- Arenas/Stadiums/Leagues /Entertainment
- Construction, Real Estate, Property Management
- Critical Infrastructure: Electric, Gas, Water
- Education: K-12
- Education: University
- Government: Federal, State and Local
- Hospitality & Casinos
- Hospitals & Medical Centers
- Ports: Sea, Land & Air
- Retail/Restaurants/Convenience Stores
- Transportation/Supply Chain/Warehousing
When evaluating digital platforms, there are many factors that need to be identified. Figuring out real time recording versus time-lapse recording in digital terms along with defining resolution, calculating storage and everything in-between proves to be an ongoing challenge for most. The objective of security management has always been to capture as much quality information as possible using the least amount of recording media. This holds true in digital as well. From the beginning of video in security applications, the standard of measuring real time for all moving images was defined at 30 frames or 60 fields per second.
In today’s world, everything is an acronym. Unfortunately, when selecting and evaluating digital systems there are variations in terminology since different manufacturers use different words. For example, with regard to how much information will be recorded, you will most often find references to ips (images per second) and fps (frames per second, or fields per second). The question you need to ask is if fps stands for “frames per second” or “fields per second?” Or does IPS equate to field or frames? A rate of 30 frames per second is equal to 60 fields or images per second, which is true real-time NTSC video. Some manufactures record at 30 ips while other manufacturers record at 60 ips. Although this seems confusing at first, there are specific differences between the two and should be clarified during the selection process.
What about compression?The next thing to consider is the compression technology the manufacturer is utilizing. For example, H.263, Wavelet, MPEG-2, MPEG-4, JPEG and MJPEG are a few compression modes you will most often see – each of which offers specific benefits as well as sacrifices. The selection of compression technology for your system needs can vary greatly.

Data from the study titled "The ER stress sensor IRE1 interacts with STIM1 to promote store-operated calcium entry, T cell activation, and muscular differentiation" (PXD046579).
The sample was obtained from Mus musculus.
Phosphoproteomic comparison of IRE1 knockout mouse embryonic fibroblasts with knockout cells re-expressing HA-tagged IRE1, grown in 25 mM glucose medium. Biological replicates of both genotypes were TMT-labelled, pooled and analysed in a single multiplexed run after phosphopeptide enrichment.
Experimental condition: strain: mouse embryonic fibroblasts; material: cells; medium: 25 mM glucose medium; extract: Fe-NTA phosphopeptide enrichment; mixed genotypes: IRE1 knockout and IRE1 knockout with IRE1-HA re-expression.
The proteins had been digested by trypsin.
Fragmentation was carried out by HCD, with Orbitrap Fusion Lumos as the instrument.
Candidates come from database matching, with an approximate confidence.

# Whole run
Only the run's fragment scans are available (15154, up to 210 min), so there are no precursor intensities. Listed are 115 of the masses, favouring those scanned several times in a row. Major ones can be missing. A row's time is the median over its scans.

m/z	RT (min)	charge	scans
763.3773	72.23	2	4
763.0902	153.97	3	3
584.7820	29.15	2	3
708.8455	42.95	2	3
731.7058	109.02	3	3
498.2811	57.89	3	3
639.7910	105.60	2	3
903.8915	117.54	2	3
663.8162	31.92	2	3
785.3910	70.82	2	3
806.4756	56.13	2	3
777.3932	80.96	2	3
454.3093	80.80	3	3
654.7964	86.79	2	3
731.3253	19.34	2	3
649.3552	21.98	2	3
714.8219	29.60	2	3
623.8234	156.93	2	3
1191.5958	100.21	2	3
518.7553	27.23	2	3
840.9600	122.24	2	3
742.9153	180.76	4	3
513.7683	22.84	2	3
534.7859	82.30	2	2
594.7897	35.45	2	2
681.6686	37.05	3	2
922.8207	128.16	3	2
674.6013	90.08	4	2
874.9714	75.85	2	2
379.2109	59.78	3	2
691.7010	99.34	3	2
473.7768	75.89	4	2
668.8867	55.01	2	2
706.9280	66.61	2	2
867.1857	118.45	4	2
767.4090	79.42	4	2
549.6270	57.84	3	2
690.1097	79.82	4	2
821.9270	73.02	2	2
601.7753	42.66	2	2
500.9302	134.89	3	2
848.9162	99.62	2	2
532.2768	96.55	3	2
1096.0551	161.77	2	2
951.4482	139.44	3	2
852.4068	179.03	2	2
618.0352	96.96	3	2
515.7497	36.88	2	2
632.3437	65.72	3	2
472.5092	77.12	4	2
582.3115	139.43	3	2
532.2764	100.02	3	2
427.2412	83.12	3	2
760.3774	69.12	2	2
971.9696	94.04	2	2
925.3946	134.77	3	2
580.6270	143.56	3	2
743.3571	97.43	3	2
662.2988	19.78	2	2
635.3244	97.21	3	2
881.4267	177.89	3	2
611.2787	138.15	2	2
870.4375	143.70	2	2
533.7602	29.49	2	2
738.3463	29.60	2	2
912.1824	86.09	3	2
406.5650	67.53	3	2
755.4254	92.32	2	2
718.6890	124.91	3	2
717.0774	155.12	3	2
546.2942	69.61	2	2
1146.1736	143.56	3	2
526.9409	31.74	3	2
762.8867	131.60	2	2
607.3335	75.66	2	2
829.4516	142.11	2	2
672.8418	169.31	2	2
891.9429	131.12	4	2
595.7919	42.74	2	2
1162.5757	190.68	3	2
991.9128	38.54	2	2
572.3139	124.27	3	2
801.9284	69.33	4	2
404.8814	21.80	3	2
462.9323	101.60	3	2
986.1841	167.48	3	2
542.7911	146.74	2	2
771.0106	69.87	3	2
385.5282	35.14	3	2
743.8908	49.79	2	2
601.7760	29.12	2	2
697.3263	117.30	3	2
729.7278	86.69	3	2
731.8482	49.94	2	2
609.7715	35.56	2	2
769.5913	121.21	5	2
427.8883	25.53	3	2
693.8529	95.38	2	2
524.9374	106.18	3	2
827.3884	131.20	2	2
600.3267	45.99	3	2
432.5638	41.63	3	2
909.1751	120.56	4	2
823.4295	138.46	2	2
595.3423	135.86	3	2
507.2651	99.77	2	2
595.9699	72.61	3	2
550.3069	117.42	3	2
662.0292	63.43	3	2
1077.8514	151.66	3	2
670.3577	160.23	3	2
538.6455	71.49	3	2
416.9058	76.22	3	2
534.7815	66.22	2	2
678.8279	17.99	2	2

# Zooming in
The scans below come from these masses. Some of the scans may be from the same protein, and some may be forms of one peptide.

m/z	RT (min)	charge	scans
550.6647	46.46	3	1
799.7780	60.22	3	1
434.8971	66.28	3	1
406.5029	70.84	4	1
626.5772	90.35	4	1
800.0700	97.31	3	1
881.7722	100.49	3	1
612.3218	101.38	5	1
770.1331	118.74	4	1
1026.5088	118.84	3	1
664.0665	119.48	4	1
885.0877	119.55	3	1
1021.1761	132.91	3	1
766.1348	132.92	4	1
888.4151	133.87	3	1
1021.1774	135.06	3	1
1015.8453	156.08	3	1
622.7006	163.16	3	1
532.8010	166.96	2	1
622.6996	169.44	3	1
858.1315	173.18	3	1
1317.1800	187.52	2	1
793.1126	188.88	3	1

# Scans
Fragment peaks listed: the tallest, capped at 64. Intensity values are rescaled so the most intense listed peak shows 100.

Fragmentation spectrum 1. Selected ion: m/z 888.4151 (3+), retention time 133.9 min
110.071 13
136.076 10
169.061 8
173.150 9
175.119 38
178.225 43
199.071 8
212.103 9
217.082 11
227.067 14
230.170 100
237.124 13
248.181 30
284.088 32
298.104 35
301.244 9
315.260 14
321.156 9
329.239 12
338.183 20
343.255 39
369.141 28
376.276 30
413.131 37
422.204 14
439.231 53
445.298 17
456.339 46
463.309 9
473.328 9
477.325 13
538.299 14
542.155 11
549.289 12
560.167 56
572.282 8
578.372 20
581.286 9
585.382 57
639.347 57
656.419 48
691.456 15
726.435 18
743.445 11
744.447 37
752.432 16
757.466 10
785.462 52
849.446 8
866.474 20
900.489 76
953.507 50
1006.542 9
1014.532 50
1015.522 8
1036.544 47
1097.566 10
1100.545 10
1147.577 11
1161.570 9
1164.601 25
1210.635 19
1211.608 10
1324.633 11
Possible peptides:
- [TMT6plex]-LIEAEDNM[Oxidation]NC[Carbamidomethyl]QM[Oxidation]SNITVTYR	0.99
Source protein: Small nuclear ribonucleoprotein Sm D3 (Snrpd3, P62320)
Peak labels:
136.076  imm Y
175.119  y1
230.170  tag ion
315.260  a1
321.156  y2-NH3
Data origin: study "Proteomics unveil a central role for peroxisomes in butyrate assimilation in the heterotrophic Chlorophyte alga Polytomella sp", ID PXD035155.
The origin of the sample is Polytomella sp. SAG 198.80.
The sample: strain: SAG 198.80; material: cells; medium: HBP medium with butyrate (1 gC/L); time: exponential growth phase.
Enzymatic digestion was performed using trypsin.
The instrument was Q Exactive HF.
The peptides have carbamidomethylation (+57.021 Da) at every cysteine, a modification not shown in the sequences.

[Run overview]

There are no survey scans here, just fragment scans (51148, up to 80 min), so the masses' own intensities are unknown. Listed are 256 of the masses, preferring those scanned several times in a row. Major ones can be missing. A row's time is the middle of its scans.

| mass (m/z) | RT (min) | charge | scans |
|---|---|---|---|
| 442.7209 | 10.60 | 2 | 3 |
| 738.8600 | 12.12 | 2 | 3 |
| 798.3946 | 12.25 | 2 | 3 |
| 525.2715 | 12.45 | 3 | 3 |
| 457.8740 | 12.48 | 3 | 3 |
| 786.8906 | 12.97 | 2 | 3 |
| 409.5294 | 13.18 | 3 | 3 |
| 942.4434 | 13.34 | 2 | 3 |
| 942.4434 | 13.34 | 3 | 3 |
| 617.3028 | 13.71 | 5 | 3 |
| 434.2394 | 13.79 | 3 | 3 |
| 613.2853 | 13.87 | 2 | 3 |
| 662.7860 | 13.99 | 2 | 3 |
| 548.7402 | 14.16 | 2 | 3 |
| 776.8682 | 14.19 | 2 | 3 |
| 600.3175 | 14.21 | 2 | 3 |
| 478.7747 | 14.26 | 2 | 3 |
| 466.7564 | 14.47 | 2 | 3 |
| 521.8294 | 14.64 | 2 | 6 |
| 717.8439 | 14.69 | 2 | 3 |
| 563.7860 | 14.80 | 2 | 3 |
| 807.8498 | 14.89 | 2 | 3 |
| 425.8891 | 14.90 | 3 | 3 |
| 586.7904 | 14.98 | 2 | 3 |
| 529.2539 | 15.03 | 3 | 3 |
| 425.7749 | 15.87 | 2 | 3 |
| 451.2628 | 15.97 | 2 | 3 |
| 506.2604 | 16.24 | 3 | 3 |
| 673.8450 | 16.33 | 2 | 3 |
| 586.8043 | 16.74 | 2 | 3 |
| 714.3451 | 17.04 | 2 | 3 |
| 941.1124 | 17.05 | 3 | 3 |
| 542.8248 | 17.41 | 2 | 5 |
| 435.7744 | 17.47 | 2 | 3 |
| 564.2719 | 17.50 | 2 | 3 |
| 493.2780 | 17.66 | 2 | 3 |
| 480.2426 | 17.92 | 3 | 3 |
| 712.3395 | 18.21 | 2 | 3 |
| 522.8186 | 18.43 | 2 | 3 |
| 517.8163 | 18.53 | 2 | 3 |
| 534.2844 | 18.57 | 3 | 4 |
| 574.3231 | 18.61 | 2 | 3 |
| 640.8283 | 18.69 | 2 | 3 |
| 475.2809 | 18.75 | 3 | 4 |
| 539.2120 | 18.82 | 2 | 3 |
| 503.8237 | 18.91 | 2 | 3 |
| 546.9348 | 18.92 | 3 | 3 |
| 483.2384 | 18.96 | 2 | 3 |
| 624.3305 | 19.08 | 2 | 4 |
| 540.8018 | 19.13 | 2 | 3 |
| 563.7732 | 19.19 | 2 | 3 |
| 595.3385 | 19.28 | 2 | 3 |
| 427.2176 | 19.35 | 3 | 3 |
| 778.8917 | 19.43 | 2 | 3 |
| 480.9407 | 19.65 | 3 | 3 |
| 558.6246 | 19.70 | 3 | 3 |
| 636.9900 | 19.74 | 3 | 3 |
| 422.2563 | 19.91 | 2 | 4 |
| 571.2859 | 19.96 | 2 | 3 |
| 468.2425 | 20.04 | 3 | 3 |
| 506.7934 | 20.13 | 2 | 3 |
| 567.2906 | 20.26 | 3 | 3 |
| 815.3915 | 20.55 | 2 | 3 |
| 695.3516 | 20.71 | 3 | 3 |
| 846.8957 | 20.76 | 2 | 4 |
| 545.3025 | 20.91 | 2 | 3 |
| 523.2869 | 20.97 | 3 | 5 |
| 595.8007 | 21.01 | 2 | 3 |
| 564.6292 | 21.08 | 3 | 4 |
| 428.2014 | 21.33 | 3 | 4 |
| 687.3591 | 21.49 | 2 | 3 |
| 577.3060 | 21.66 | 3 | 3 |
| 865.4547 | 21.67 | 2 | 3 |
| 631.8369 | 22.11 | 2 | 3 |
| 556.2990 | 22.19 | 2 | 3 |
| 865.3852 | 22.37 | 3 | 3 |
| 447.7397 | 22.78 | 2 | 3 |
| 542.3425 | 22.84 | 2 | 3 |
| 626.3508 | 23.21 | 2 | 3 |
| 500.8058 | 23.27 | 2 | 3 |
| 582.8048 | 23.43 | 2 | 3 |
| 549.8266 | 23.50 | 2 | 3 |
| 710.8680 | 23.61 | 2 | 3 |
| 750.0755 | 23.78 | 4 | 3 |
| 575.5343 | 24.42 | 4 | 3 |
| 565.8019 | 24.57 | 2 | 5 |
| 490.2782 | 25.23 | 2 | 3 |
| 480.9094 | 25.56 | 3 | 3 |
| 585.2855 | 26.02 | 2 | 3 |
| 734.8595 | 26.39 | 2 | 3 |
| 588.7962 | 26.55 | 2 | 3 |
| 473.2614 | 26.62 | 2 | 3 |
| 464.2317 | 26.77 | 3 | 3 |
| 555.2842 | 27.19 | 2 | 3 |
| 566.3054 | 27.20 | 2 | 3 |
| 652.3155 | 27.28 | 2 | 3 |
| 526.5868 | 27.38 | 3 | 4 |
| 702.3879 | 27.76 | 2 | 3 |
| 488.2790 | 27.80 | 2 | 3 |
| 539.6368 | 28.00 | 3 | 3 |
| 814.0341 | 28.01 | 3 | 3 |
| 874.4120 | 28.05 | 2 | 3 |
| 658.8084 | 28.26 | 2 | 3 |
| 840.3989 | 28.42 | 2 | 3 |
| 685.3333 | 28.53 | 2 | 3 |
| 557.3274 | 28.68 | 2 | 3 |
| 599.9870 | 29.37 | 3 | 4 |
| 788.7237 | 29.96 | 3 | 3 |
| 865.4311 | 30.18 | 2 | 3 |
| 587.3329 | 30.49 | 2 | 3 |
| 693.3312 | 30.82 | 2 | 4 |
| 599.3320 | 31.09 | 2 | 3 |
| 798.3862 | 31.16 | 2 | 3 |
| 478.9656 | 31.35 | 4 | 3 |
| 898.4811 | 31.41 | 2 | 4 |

Compression affects both bandwidth and resolution. Some compression methods or hybrid versions are better at passing high quality images at lower bit rates. Some compression technologies are better suited for streaming live video over LANs or WANs. It is somewhat argumentative as to which technology is better suited for recording digital video in security applications. Those questions can be answered through an understanding of one’s intent for their system. Determining the most important factor for your facility will help you decide the most appropriate compression technology for your needs.
Most of the accepted enterprise-level DVR solutions utilize MPEG-2 or MPEG-4 compression and portray resolution as CIF (Common Intermediate Format) or SIF (Source Input Format). A variation of CIF or SIF seems to be the most regularly used. CIF/SIF images are 352 pixels wide and 240 pixels tall.
QCIF is one-quarter CIF and too low a resolution in my opinion to be considered for security applications of any type. CIF is just a tad better resolution than what a VCR produces, and in most cases adequate for back-of-house operations and parking. 4CIF uses 704x480 pixels resolution or 640x480 pixels, roughly four times the area of CIF. This loosely equates to DVD-quality video. This will produce the highest quality images available in today’s marketplace. If budget permits, then by all means go for it. D1 is a newer term being used which produces 720x480 for NTSC and for product evaluation purposes, is comparable to 4CIF. 2CIF varies from product to product but is usually 640x240 pixels, although I have recently seen it defined as 340x480.
If asked where I find the most problems and confusions, the answer would definitely be storage. Storage calculations unfortunately are not the exact science they should be. When calculating storage, stress that it is calculated at 100-percent motion for budget purposes. Manufactures try to stay competitive and storage is the most expensive part of the system. When putting out your request for proposal, be sure to include how many days you will be retaining your video. For example: “system to record 512 cameras at 4CIF RAID5 for no less than seven days.” Buy the system per your parameters. Forget how many Terabytes you are buying. In your contract or proposal, make sure it clearly spells out your desired storage retention so you are covered should it be under-specified.
Although DVRs have come down drastically in price, digital recording is still quite an expensive investment. Be sure to choose a qualified systems integrator who is teamed with a reputable manufacturer. Request demonstrations, then ask to demo the product at your site for a week or two if possible.